Eley Law Firm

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Injured Workers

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The construction industry can be a dangerous one for its workers

Earlier this year, two construction workers were killed and five others injured at a Denver construction site when a fire broke out. Many of the workers were treated for broken bones, which they received from either jumping from the second and third floors, or by trying to catch the workers that were jumping.

According to the Occupational Safety and Health Administration (OSHA), 21 percent of all workplace fatalities in 2016 were in the construction industry. And while falls are the number one cause of injury and death, other construction site hazards include unstable scaffolding and ladders, lack of protective equipment, and unsafe electrical wiring.

Musculoskeletal disorders, including tendinitis, bursitis and low back injuries, are also common in the construction industry. The rate of these injuries is higher in the construction industry than in all other industries combined, and can impact your life on a daily basis.

What should you do if you're a construction worker who has been injured on the job?

Most employers are required to carry workers' compensation insurance (also called workers' comp), although a company with just a few employees may not be required to carry it. Filing a workers' comp claim - if it is approved - will ensure that your medical bills and other expenses are covered.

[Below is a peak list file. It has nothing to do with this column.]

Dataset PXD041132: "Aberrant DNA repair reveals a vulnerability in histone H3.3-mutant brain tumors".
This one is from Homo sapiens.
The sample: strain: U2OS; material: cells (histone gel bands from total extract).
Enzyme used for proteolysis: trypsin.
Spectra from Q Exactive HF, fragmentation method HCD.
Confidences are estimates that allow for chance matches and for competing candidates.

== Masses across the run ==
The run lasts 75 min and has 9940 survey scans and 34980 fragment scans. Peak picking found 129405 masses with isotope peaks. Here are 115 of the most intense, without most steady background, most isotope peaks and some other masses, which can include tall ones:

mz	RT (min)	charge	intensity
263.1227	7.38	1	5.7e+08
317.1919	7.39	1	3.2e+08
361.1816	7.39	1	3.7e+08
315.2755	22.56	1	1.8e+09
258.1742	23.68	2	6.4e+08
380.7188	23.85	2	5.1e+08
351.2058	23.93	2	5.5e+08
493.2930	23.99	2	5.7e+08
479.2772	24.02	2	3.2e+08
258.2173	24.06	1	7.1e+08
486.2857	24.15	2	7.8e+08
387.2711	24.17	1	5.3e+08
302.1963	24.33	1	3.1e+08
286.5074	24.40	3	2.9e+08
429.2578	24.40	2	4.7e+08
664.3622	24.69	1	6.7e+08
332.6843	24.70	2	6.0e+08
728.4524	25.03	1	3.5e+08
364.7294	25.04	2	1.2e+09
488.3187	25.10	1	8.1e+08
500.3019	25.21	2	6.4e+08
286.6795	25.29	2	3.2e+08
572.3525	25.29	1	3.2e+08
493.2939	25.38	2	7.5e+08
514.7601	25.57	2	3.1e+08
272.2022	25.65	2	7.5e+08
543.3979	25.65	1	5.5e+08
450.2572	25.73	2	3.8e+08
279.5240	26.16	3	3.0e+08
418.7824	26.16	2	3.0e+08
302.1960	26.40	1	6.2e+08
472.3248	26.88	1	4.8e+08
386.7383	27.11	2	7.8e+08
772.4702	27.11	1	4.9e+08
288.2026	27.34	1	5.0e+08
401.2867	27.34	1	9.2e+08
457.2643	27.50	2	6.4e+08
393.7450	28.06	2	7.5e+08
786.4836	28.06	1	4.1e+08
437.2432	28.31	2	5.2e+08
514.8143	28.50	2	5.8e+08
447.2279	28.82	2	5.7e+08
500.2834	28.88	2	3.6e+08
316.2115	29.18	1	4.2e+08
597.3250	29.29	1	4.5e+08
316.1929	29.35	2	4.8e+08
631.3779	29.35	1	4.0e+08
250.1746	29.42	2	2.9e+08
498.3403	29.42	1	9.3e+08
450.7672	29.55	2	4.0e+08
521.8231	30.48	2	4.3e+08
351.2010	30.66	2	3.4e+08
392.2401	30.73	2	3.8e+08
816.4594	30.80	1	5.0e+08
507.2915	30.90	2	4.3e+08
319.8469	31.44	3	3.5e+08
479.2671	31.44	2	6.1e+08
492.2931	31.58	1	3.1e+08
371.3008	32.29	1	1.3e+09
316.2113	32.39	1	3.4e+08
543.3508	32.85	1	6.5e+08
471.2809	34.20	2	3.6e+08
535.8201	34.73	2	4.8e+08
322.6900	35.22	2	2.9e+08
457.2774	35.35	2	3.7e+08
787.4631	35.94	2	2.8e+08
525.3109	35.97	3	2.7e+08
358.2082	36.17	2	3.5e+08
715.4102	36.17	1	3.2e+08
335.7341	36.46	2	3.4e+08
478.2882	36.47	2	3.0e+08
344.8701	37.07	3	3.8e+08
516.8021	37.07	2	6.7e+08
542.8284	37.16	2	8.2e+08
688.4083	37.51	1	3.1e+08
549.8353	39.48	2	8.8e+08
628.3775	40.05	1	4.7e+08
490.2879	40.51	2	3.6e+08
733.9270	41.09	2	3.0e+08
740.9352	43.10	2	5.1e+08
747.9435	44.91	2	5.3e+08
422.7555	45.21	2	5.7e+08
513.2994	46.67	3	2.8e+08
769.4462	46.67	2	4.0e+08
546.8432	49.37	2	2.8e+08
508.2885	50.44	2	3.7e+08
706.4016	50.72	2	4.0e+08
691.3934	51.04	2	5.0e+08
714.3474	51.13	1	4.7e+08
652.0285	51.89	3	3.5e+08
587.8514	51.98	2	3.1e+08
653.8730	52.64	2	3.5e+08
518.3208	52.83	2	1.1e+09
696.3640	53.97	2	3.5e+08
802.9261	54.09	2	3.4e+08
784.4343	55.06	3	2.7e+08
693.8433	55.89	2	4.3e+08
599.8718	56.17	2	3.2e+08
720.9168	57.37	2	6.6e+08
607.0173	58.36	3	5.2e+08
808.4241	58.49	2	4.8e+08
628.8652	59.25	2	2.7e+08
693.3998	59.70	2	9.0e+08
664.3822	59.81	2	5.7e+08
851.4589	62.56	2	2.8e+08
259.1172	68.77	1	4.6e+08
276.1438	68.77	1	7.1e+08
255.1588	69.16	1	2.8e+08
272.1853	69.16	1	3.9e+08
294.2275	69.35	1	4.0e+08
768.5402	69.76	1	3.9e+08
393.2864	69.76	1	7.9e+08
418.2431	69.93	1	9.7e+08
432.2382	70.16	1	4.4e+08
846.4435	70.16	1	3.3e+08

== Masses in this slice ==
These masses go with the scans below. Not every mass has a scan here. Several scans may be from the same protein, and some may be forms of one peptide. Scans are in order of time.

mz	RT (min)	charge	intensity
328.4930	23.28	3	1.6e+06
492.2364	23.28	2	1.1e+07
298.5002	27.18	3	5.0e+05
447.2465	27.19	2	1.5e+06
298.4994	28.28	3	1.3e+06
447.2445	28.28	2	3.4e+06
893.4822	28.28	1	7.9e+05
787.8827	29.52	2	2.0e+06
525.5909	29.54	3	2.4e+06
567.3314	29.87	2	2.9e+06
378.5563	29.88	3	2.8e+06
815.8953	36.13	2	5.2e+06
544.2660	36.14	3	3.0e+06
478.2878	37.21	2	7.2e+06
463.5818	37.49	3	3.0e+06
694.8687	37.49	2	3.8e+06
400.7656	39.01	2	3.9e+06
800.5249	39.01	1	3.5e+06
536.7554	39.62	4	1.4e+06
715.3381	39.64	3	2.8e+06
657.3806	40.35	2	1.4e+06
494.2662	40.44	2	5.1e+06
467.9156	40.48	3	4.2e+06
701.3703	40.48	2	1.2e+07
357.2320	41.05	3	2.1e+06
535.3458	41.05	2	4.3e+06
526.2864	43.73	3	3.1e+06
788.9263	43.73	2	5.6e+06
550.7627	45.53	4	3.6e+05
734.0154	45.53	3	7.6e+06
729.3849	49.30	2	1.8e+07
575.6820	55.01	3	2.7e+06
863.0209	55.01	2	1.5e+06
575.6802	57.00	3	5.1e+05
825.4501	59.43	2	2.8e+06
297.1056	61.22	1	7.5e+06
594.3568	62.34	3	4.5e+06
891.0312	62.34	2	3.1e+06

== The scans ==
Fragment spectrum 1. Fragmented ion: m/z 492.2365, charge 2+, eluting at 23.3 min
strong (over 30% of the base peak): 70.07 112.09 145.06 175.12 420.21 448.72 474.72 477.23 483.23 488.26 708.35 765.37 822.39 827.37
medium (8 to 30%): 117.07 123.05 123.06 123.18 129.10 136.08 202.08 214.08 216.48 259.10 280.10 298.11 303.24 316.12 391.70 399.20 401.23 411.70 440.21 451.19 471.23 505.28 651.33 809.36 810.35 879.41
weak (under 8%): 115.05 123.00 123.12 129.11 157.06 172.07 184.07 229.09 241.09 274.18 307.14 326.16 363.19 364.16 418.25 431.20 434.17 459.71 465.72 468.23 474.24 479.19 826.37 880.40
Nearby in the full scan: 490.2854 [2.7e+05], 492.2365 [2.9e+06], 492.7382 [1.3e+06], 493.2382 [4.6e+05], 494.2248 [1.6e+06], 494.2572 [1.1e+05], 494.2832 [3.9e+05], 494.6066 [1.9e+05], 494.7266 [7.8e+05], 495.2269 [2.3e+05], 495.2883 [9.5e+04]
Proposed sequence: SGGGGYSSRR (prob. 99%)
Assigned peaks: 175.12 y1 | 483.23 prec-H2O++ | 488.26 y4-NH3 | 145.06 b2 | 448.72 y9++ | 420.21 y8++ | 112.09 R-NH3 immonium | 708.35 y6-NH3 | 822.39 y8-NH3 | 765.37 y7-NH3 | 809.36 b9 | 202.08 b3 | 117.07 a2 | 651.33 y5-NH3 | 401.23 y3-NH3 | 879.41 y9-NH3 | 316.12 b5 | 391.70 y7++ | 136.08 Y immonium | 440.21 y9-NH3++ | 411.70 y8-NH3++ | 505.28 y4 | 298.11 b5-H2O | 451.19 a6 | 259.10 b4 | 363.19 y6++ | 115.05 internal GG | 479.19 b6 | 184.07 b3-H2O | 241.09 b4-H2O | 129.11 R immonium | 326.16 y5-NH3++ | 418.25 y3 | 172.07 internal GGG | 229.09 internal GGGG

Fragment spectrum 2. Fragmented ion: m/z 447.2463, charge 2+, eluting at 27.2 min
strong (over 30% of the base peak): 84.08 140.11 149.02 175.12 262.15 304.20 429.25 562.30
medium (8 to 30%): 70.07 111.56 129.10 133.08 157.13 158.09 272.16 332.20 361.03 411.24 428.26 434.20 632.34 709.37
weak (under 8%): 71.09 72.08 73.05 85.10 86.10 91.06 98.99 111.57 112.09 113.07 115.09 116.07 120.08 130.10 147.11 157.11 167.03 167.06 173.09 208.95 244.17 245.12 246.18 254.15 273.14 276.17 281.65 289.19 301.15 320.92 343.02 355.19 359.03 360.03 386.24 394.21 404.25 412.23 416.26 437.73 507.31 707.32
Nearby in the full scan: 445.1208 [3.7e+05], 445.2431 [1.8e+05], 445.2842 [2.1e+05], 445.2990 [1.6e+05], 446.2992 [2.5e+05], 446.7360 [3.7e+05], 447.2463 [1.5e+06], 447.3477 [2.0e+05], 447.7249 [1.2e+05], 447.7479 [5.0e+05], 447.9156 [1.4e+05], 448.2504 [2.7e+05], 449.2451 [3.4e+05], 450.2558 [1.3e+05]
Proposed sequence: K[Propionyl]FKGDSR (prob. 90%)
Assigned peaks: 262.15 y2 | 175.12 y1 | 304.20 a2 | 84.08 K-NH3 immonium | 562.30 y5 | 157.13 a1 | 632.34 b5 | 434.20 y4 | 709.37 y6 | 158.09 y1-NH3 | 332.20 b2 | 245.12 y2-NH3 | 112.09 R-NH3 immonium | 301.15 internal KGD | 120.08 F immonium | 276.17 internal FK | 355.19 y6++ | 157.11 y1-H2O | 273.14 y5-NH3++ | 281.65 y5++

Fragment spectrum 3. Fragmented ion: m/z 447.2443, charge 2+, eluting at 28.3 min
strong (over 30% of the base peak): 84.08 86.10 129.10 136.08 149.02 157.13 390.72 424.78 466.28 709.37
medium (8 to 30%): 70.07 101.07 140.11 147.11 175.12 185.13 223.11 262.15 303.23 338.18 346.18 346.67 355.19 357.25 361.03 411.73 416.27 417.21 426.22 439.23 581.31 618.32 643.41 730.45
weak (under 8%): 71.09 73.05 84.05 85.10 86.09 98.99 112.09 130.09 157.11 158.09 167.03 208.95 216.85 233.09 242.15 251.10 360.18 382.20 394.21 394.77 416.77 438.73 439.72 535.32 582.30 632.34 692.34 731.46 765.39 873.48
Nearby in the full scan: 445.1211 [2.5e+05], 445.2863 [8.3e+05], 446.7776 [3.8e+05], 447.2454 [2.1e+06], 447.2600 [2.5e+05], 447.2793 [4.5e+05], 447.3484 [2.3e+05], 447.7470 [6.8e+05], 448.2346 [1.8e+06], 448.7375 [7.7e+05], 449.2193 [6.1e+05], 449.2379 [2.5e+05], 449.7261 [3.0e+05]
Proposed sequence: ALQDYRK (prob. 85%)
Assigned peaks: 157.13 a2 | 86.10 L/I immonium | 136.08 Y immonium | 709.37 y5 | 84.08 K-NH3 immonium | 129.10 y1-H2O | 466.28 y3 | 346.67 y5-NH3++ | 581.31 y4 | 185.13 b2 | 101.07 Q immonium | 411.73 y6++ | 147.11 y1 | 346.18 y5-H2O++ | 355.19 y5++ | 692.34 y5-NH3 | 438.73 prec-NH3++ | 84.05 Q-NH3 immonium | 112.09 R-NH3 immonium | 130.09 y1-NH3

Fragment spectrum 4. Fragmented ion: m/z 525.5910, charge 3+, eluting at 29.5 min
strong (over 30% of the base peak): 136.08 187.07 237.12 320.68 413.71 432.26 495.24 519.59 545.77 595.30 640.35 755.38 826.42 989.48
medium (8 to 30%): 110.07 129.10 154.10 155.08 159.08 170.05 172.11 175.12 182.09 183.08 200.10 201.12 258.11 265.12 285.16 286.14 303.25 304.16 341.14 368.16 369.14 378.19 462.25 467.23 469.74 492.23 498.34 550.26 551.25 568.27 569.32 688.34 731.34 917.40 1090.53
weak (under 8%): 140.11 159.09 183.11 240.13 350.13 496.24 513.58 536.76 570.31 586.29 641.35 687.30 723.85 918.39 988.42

The first thing you should do is inform your employer in writing that you have been injured. In Colorado, you only have four days to report an injury to your employer. If you file later, you may lose some of your benefits.

Within ten days of your injury, your employer is required to file an Employer's First Report of Injury with its insurance company. This is what begins the workers' comp claim process.

You will receive a letter from the claims administrator either approving or denying your claim. If your claim has been denied, you can appeal it.

Workers' compensation will not only cover your medical expenses, it will also cover a percentage of your lost wages and rehabilitation (if necessary). If you were to die from your work-related injury, your family would receive death benefits.

Work-related injuries are common and can be serious, especially in the construction industry. Filing a workers' compensation claim if you are injured in the workplace can help you through a tough time.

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Eley Law Firm
2000 S. Colorado Blvd. No. 2-740
Denver, CO 80222

Phone: 720-644-8759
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